Budget Basics: How to make a family budget in 6 easy steps
Do you struggle with how to make a family budget work and stick to it?
Do you struggle to set a budget to make ends meet? Do you struggle with following the same budget week after week? Here are some tips and ideas on how to make a family budget work for you in six easy steps.
The family budget
You’ll be surprised at just how many people actually don’t have a family budget. Or have a budget and don’t actually follow it each week.
It is important to know how to make a family budget work and stick to it if you want to reach your financial goals in life. A family budget is needed if you want to live within your means, pay your bills and debts if you have any, and still have fun.
If you need some pointers on how to make a family budget work for you, then read on.
Do you need budget advice support
There are lots of places and community groups that can offer free budget advice. If you are feeling overwhelmed by your finances get some support. Don’t be afraid to ask for help. Whether it be a family member, a friend, or a community group who offers budget advice. They often may know of a better way of setting up your finances to make it easier for you and can teach you how to make a family budget work.
I have heard of some people in some situations who just can’t manage their money. If you are one of these people and reading this, my advice to you is to google for your nearest budget advice centre. They are usually very understanding, nice and friendly and offer to help you set things up and give you free advice.
Here is a list of just a few of the free budget services available in New Zealand. They have loads of tools and resources available that you can download including budget worksheets.
- The New Zealand Federation of Family Budgeting Services
- Budgeting – Citizens Advice Bureau
- Budgeting Advice | The Salvation Army
- Get Sorted
A simple step by step guide on how to make a family budget in 6 easy steps
Here is a step by step guide on how to make a family budget. But first, a couple of tips:
Tip: If you get paid weekly, list everything weekly. If you get paid fortnightly, list everything fortnightly.
Another tip: It is best to do this in an Excel Spreadsheet if you have access to a computer. If you are computer savvy, you can set up formulas so when you enter figures it automatically calculates your totals as you go.
Otherwise, a pen, paper and calculator do the same job.
Step One: List all of your income
Write down what your regular income is. This should include all regular income such as wages, government assistance, any board or rent you might receive. I tend to leave any irregular income out. For example tax credits, or sales from a few crafts you might make. Or the odd casual job you might be able to pick up. Let’s just work with REGULAR income only.
Step Two: List all of your expenses
Make a list of all of your expenses. Most importantly – Don’t leave any expenses out. If you are paid weekly, work out what each expense is on a weekly basis, if you are paid fortnightly, then work out all of your expenses on a fortnightly basis.
Include all your weekly, monthly and annual expenses.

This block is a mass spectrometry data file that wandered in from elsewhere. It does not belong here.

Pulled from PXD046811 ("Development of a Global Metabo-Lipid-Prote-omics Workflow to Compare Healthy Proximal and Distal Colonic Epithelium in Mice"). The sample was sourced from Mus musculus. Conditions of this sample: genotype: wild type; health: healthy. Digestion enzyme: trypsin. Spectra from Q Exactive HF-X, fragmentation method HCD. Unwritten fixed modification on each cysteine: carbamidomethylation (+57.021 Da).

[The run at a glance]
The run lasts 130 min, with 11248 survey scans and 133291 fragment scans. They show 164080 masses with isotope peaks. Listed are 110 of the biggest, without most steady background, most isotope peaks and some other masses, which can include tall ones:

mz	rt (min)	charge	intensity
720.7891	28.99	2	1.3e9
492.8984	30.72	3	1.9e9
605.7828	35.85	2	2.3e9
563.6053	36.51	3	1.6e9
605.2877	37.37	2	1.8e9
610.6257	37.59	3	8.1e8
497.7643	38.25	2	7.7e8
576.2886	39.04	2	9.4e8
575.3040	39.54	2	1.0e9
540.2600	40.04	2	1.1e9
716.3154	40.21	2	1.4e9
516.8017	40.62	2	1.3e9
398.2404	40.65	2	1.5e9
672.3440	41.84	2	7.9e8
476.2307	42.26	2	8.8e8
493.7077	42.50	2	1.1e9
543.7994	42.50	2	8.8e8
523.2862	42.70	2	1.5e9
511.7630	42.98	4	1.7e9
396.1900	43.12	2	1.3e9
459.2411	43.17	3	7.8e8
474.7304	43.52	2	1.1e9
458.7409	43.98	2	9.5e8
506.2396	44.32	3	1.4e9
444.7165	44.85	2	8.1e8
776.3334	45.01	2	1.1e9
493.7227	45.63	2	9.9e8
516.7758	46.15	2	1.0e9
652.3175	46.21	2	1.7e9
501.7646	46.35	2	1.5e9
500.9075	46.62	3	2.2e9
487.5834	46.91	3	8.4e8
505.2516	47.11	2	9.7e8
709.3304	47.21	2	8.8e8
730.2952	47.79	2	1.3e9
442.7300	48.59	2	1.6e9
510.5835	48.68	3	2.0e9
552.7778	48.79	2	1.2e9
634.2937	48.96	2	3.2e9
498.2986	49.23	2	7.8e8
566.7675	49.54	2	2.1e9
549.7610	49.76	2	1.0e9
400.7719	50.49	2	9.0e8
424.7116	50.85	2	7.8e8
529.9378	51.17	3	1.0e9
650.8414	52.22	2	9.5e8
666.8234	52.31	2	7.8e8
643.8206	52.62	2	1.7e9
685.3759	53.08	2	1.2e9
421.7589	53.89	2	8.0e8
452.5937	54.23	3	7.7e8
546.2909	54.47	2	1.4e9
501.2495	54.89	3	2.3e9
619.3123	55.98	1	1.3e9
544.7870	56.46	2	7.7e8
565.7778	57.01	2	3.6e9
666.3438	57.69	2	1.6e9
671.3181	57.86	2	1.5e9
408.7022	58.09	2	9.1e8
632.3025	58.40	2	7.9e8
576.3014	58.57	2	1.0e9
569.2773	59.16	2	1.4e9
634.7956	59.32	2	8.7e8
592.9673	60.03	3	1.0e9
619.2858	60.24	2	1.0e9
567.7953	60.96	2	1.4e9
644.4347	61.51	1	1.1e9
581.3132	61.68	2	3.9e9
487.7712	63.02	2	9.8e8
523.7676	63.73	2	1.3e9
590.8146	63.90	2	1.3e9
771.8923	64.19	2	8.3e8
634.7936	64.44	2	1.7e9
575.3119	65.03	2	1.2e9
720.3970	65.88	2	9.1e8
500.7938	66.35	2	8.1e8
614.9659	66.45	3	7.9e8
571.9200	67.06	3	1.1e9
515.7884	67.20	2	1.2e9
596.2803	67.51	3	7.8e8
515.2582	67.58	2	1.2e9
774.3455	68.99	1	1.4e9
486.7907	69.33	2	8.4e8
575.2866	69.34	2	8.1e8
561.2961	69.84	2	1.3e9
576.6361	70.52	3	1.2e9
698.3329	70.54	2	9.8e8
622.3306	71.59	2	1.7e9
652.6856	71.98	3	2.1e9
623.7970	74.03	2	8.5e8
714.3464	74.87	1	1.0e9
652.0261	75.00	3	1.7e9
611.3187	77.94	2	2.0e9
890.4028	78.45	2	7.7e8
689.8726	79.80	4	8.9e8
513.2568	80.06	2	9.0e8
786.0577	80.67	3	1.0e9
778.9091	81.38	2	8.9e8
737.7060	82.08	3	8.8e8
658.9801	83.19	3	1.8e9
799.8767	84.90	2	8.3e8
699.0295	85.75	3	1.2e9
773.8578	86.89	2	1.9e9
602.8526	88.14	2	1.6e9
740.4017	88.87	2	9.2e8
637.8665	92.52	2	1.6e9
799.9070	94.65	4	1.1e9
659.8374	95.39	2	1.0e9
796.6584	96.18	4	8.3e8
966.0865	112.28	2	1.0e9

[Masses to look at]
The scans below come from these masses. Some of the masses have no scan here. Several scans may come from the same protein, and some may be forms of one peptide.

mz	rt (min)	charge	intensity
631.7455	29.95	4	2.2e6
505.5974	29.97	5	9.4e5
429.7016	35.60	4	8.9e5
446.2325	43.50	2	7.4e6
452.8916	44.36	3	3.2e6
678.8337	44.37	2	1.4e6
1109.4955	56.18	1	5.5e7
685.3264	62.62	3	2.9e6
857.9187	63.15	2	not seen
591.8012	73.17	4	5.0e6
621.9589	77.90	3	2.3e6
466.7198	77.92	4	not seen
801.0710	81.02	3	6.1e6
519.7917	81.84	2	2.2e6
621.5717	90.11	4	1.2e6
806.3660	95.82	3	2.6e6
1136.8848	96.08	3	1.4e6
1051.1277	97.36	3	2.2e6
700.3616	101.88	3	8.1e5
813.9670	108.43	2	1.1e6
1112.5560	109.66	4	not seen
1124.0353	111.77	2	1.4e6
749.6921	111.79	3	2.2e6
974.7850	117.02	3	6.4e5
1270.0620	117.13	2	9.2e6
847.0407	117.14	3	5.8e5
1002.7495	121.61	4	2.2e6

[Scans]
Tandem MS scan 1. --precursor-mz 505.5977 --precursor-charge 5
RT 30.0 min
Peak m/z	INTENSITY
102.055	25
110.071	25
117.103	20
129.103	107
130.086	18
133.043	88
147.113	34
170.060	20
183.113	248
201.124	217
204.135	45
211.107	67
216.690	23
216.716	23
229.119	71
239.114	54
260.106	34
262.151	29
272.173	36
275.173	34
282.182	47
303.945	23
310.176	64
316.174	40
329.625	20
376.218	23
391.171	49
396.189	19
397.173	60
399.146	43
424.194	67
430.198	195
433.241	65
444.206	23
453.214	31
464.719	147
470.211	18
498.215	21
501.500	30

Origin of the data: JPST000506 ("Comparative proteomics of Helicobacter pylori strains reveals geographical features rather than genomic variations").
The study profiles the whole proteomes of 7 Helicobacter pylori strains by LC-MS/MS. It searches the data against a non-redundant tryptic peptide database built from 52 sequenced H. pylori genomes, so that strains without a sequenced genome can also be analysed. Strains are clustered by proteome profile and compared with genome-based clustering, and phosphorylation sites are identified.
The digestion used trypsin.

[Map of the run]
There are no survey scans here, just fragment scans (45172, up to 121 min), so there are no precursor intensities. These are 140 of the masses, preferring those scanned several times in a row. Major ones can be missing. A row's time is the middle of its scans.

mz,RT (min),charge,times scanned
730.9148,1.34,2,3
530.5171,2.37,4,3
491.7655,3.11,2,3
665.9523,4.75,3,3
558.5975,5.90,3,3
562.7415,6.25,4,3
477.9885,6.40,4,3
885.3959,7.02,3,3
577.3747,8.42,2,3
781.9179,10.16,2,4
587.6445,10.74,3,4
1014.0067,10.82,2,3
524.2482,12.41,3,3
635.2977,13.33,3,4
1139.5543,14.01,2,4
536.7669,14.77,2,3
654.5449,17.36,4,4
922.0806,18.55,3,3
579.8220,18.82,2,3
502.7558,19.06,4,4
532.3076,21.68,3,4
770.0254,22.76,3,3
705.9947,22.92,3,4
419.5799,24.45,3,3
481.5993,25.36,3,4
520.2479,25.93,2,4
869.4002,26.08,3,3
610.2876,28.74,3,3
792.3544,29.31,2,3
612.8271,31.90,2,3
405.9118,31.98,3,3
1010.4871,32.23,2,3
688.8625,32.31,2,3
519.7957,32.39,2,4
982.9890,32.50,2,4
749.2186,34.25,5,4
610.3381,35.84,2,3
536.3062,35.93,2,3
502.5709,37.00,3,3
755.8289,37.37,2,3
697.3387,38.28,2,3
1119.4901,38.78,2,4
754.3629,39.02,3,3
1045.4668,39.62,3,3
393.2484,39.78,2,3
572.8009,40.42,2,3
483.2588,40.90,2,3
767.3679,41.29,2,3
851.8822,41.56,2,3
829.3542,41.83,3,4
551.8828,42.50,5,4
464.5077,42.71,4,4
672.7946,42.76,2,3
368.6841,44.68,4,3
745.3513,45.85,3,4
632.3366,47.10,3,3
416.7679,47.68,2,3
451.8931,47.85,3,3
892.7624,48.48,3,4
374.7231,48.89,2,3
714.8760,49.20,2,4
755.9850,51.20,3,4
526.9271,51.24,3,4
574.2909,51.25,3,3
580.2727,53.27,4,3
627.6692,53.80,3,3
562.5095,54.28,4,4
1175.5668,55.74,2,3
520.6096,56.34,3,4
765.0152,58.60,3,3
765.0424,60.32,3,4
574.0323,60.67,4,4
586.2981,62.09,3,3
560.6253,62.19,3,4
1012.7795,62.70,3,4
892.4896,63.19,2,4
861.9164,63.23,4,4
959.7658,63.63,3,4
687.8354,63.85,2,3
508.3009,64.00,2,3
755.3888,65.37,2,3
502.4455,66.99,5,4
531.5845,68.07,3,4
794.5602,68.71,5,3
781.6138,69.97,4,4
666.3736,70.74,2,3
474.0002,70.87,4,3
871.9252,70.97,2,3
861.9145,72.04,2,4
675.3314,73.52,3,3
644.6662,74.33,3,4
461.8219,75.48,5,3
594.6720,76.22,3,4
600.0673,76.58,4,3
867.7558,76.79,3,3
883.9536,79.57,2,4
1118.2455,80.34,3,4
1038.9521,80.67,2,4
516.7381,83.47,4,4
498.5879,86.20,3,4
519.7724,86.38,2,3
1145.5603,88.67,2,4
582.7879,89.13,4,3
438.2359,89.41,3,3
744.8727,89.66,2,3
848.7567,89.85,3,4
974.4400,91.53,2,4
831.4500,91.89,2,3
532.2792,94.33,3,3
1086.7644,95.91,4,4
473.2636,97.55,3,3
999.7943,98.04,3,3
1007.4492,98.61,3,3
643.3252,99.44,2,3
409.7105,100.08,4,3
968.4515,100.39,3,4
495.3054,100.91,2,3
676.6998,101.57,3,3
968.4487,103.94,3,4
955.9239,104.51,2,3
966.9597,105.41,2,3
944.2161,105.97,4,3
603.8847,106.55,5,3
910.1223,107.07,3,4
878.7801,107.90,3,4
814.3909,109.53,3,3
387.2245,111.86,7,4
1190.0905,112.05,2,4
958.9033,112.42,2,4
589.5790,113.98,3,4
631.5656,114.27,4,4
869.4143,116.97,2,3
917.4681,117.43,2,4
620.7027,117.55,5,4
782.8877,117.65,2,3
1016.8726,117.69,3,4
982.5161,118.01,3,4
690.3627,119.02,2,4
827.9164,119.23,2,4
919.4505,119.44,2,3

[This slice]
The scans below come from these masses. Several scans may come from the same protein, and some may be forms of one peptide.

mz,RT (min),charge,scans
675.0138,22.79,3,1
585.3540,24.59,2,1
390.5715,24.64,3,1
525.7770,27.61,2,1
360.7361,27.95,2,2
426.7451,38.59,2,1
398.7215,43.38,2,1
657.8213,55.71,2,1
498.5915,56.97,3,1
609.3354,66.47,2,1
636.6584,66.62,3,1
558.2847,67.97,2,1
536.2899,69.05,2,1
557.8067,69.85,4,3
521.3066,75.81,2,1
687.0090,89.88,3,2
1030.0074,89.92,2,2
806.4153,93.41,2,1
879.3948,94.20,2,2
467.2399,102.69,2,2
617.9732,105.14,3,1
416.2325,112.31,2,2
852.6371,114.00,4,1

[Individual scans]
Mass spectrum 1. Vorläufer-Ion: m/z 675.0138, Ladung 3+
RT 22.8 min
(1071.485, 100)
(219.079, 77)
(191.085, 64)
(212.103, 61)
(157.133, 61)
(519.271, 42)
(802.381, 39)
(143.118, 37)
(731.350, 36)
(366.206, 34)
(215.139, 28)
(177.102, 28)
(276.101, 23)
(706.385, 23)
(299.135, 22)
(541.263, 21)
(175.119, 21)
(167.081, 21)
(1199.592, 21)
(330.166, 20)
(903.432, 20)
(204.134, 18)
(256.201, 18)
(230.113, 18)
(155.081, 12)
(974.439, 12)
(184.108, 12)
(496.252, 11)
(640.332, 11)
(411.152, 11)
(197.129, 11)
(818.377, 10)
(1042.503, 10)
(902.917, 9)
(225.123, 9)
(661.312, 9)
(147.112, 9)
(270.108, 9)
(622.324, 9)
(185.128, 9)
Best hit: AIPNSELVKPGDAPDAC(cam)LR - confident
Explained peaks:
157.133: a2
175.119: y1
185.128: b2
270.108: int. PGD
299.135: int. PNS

Don’t under budget either! If possible add a few dollars or round it up. Personally, like to work with $5 as my minimum denominator. For example, if my average power bill was $210 per month I would multiply it by 12 (months) then divide it by 52 (weeks) = $48.46 per week. For my weekly budget, I would round this up to $50 per week.
Step Three: Divide your expense
Split your expenses into two categories: Fixed and other
Fixed expenses are things such as Rent or mortgage payments, Power, Petrol, Food, Insurances, debt repayments etc. The things that you have to pay every week, fortnight or month regardless and these figures don’t tend to change.
Other expenses are more variable items like school fees, sanity, birthday/Christmas allowance, savings etc.
Step Four: Work the budget
Work your budget so your income matches your Expenses + Savings (if any). Some expenses like the ones you have listed under “Other” can be amended if needed, play with them a little so that the total income matches your expenses and savings together.
For example: If you need to shave $5 per week off Christmas money and birthday money to make your budget work, then you can. Just make sure that you don’t overspend when it comes to the time.
Step Five: How to divvy up your income
So you have set your budget so that your income is equal to your total expenses, including any savings.
This next process can be a little tricky, but very important. You now need to decide on how your money will be divided while keeping to the budget that you have set.
For example: A weekly pay day using the “Only withdraw what you need” system could look like this:
- Budgeting Basics – The withdraw ONLY what you need system
- Ways to save money on a tight budget – See how I shaved 15% off our already tight budget
- Paying off debt fast – Using the Pay It Forward system
Step Six: Set your goal and stick to your budget
Once you have figured out a budget that you feel comfortable with, set a goal and stick to it.
For example, your goal could be:
If we stick to this budget, our debts will be paid off in 12 months’ time.
Or if you manage to have some savings, your goal could be something like:
If we stick to this budget, then we will have enough money saved for a family holiday to the tropics!
Stick your budget on the wall, highlight your set goal and follow it every week.
Sounds great right! Sure. But setting your budget is the first step. Sticking to the budget and managing the money every week after that is the next step. It is best to set up automatic payments or direct debits for all of your bills.
What are your basic budgeting tips?
If you have a budget tip or some advice on how to make a family budget work we would love for you to share with our readers in the comments box below.